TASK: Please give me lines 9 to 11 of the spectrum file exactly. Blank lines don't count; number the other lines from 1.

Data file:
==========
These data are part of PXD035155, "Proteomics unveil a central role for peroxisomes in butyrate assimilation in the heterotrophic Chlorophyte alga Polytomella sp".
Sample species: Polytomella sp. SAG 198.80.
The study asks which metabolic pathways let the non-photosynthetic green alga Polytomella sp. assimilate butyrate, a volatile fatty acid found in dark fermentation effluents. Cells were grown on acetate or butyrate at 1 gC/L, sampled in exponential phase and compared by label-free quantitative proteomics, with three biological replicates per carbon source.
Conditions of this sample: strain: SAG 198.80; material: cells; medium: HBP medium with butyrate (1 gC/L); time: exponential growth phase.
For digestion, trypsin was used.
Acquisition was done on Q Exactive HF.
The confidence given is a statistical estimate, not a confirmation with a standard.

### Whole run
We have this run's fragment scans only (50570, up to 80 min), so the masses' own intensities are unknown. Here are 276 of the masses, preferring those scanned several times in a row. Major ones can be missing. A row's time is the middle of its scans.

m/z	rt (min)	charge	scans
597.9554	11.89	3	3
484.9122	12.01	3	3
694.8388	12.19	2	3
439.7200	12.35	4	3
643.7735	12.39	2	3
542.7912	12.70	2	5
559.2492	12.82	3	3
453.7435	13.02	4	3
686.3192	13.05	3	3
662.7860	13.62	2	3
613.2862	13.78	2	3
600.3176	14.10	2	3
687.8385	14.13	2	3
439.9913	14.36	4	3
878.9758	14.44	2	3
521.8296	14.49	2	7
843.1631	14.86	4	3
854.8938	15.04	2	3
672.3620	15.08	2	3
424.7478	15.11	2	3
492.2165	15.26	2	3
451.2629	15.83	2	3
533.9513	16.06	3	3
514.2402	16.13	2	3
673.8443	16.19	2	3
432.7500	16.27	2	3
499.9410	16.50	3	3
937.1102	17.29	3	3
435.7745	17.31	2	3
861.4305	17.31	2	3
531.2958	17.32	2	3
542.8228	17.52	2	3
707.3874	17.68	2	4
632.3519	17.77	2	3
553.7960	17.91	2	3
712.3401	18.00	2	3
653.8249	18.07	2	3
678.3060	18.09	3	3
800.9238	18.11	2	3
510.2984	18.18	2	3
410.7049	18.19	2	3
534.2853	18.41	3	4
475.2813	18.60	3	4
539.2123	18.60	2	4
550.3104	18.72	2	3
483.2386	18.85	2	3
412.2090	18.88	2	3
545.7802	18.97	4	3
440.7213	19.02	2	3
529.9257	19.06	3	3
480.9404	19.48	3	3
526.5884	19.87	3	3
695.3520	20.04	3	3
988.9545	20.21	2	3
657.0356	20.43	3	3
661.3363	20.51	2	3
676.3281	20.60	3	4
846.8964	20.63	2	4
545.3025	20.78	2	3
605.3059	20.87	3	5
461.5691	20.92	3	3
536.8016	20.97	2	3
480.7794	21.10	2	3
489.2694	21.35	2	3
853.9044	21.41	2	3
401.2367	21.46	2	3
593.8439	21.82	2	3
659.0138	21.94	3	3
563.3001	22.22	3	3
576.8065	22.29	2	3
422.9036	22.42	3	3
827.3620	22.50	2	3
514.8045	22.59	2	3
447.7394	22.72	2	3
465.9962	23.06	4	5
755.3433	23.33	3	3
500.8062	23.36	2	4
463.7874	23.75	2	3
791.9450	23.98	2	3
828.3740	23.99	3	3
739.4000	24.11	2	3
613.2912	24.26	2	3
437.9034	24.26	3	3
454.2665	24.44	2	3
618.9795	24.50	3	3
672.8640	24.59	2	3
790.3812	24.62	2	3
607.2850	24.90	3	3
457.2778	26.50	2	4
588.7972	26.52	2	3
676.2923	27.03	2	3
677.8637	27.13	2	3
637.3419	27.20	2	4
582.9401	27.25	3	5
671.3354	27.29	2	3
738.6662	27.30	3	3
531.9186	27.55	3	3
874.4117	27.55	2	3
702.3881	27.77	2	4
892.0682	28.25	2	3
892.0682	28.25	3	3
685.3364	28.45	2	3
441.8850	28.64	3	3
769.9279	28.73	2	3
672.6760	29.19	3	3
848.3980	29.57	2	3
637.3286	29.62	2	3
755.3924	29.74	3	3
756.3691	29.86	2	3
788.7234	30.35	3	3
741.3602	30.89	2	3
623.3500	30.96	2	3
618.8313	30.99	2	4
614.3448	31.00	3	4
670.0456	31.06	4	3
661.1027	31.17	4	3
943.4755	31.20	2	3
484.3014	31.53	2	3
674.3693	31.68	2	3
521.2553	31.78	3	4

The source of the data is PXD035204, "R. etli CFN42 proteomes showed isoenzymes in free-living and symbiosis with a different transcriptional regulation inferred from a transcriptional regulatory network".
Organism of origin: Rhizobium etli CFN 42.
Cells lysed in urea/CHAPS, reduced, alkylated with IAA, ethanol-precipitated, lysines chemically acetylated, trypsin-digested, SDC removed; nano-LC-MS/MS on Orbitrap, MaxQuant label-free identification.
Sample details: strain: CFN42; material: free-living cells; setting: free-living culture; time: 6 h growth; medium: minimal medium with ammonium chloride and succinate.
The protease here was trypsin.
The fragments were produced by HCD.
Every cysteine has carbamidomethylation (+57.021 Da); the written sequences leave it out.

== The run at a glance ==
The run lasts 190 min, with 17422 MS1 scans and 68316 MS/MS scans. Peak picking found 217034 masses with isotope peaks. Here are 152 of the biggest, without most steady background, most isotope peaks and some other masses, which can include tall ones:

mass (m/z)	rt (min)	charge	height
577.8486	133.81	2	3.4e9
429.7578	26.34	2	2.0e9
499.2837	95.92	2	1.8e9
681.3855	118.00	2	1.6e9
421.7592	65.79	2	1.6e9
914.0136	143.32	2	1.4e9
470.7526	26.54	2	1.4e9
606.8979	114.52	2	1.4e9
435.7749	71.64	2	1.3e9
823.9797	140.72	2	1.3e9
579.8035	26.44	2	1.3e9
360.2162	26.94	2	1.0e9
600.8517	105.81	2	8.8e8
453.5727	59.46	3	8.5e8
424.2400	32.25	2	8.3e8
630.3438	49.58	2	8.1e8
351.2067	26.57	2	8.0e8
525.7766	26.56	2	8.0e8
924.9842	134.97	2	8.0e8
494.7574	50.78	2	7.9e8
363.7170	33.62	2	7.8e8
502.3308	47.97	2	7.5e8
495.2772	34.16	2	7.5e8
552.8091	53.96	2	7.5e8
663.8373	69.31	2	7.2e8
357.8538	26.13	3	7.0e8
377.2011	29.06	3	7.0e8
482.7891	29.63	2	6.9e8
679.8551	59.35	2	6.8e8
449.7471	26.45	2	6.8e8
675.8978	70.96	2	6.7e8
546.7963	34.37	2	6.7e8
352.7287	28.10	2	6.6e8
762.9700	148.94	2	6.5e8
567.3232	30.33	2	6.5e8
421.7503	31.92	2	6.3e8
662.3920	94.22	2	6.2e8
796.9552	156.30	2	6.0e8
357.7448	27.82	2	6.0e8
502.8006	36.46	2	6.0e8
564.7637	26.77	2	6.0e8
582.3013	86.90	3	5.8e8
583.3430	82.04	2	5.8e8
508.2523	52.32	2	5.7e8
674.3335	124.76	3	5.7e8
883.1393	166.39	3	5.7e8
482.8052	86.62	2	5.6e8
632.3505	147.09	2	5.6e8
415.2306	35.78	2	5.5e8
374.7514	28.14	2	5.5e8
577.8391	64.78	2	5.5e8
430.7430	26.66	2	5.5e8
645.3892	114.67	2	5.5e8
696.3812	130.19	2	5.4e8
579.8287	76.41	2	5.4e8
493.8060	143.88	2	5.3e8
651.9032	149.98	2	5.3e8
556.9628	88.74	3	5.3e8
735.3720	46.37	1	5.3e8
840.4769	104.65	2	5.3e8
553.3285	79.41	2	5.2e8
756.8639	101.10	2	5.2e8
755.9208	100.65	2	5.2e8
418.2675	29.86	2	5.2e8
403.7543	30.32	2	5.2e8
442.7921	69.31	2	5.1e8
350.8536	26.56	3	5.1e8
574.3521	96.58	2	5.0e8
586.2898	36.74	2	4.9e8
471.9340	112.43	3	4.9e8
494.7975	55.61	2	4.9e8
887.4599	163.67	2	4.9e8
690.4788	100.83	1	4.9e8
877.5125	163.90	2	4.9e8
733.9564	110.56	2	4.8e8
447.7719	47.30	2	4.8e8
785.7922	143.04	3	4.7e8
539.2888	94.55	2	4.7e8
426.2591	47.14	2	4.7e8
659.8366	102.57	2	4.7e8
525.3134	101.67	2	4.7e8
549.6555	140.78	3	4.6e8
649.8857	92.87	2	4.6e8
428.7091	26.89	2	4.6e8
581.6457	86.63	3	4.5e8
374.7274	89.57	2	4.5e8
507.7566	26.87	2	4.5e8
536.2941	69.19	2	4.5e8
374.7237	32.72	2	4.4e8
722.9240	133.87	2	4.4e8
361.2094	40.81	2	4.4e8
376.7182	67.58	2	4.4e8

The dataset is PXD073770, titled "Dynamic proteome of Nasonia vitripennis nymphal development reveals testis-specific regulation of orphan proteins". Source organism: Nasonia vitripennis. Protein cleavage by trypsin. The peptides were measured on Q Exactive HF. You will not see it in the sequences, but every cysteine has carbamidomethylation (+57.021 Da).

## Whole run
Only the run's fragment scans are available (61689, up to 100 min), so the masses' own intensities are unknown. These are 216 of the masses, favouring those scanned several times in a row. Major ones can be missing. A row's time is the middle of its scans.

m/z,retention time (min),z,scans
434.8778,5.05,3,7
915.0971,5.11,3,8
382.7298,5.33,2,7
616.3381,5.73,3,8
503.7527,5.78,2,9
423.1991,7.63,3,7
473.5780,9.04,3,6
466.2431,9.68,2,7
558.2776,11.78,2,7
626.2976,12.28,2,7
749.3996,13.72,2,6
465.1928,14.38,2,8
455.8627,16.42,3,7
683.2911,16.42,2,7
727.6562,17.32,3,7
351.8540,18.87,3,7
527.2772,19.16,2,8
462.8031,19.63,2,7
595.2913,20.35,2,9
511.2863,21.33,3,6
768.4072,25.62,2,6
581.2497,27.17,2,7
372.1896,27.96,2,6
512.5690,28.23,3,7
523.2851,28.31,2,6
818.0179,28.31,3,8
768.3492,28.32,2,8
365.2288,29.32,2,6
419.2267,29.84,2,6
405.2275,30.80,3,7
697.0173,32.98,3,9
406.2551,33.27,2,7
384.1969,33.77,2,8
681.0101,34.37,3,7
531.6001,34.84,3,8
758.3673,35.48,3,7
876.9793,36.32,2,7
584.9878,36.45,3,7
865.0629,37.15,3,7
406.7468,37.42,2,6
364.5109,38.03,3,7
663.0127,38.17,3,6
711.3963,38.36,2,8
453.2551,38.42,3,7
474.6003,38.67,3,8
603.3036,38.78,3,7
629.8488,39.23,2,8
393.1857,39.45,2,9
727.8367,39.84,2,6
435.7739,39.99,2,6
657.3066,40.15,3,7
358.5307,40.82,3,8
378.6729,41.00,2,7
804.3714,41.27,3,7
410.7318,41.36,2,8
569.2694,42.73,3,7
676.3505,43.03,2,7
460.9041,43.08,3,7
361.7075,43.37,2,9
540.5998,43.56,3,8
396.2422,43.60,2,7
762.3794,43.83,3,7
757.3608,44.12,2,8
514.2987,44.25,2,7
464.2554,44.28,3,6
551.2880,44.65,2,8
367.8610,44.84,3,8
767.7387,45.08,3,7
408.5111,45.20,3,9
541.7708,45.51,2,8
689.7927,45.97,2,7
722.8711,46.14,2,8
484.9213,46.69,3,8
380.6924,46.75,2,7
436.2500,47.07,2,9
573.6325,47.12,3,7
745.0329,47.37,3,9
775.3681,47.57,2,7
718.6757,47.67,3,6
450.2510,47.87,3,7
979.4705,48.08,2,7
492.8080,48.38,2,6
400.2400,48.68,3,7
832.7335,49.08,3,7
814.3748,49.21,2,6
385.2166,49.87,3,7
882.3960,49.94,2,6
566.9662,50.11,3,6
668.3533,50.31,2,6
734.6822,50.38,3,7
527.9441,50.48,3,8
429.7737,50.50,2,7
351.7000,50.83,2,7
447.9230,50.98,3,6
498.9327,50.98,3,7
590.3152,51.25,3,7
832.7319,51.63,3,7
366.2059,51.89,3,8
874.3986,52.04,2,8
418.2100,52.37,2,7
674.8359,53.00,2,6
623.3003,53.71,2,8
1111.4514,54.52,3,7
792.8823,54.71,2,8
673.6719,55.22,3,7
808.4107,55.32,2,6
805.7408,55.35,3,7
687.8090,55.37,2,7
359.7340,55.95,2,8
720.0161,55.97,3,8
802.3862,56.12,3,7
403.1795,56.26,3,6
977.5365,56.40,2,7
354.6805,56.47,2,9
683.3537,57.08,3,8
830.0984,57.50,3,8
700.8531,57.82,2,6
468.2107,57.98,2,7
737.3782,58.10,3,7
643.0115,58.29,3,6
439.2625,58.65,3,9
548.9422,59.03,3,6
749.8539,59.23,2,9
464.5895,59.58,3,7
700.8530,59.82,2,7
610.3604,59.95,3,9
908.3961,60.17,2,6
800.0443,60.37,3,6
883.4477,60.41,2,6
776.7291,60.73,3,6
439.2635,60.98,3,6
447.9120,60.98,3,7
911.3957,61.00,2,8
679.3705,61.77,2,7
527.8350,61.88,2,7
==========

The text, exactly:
We have this run's fragment scans only (50570, up to 80 min), so the masses' own intensities are unknown. Here are 276 of the masses, preferring those scanned several times in a row. Major ones can be missing. A row's time is the middle of its scans.

m/z	rt (min)	charge	scans
597.9554	11.89	3	3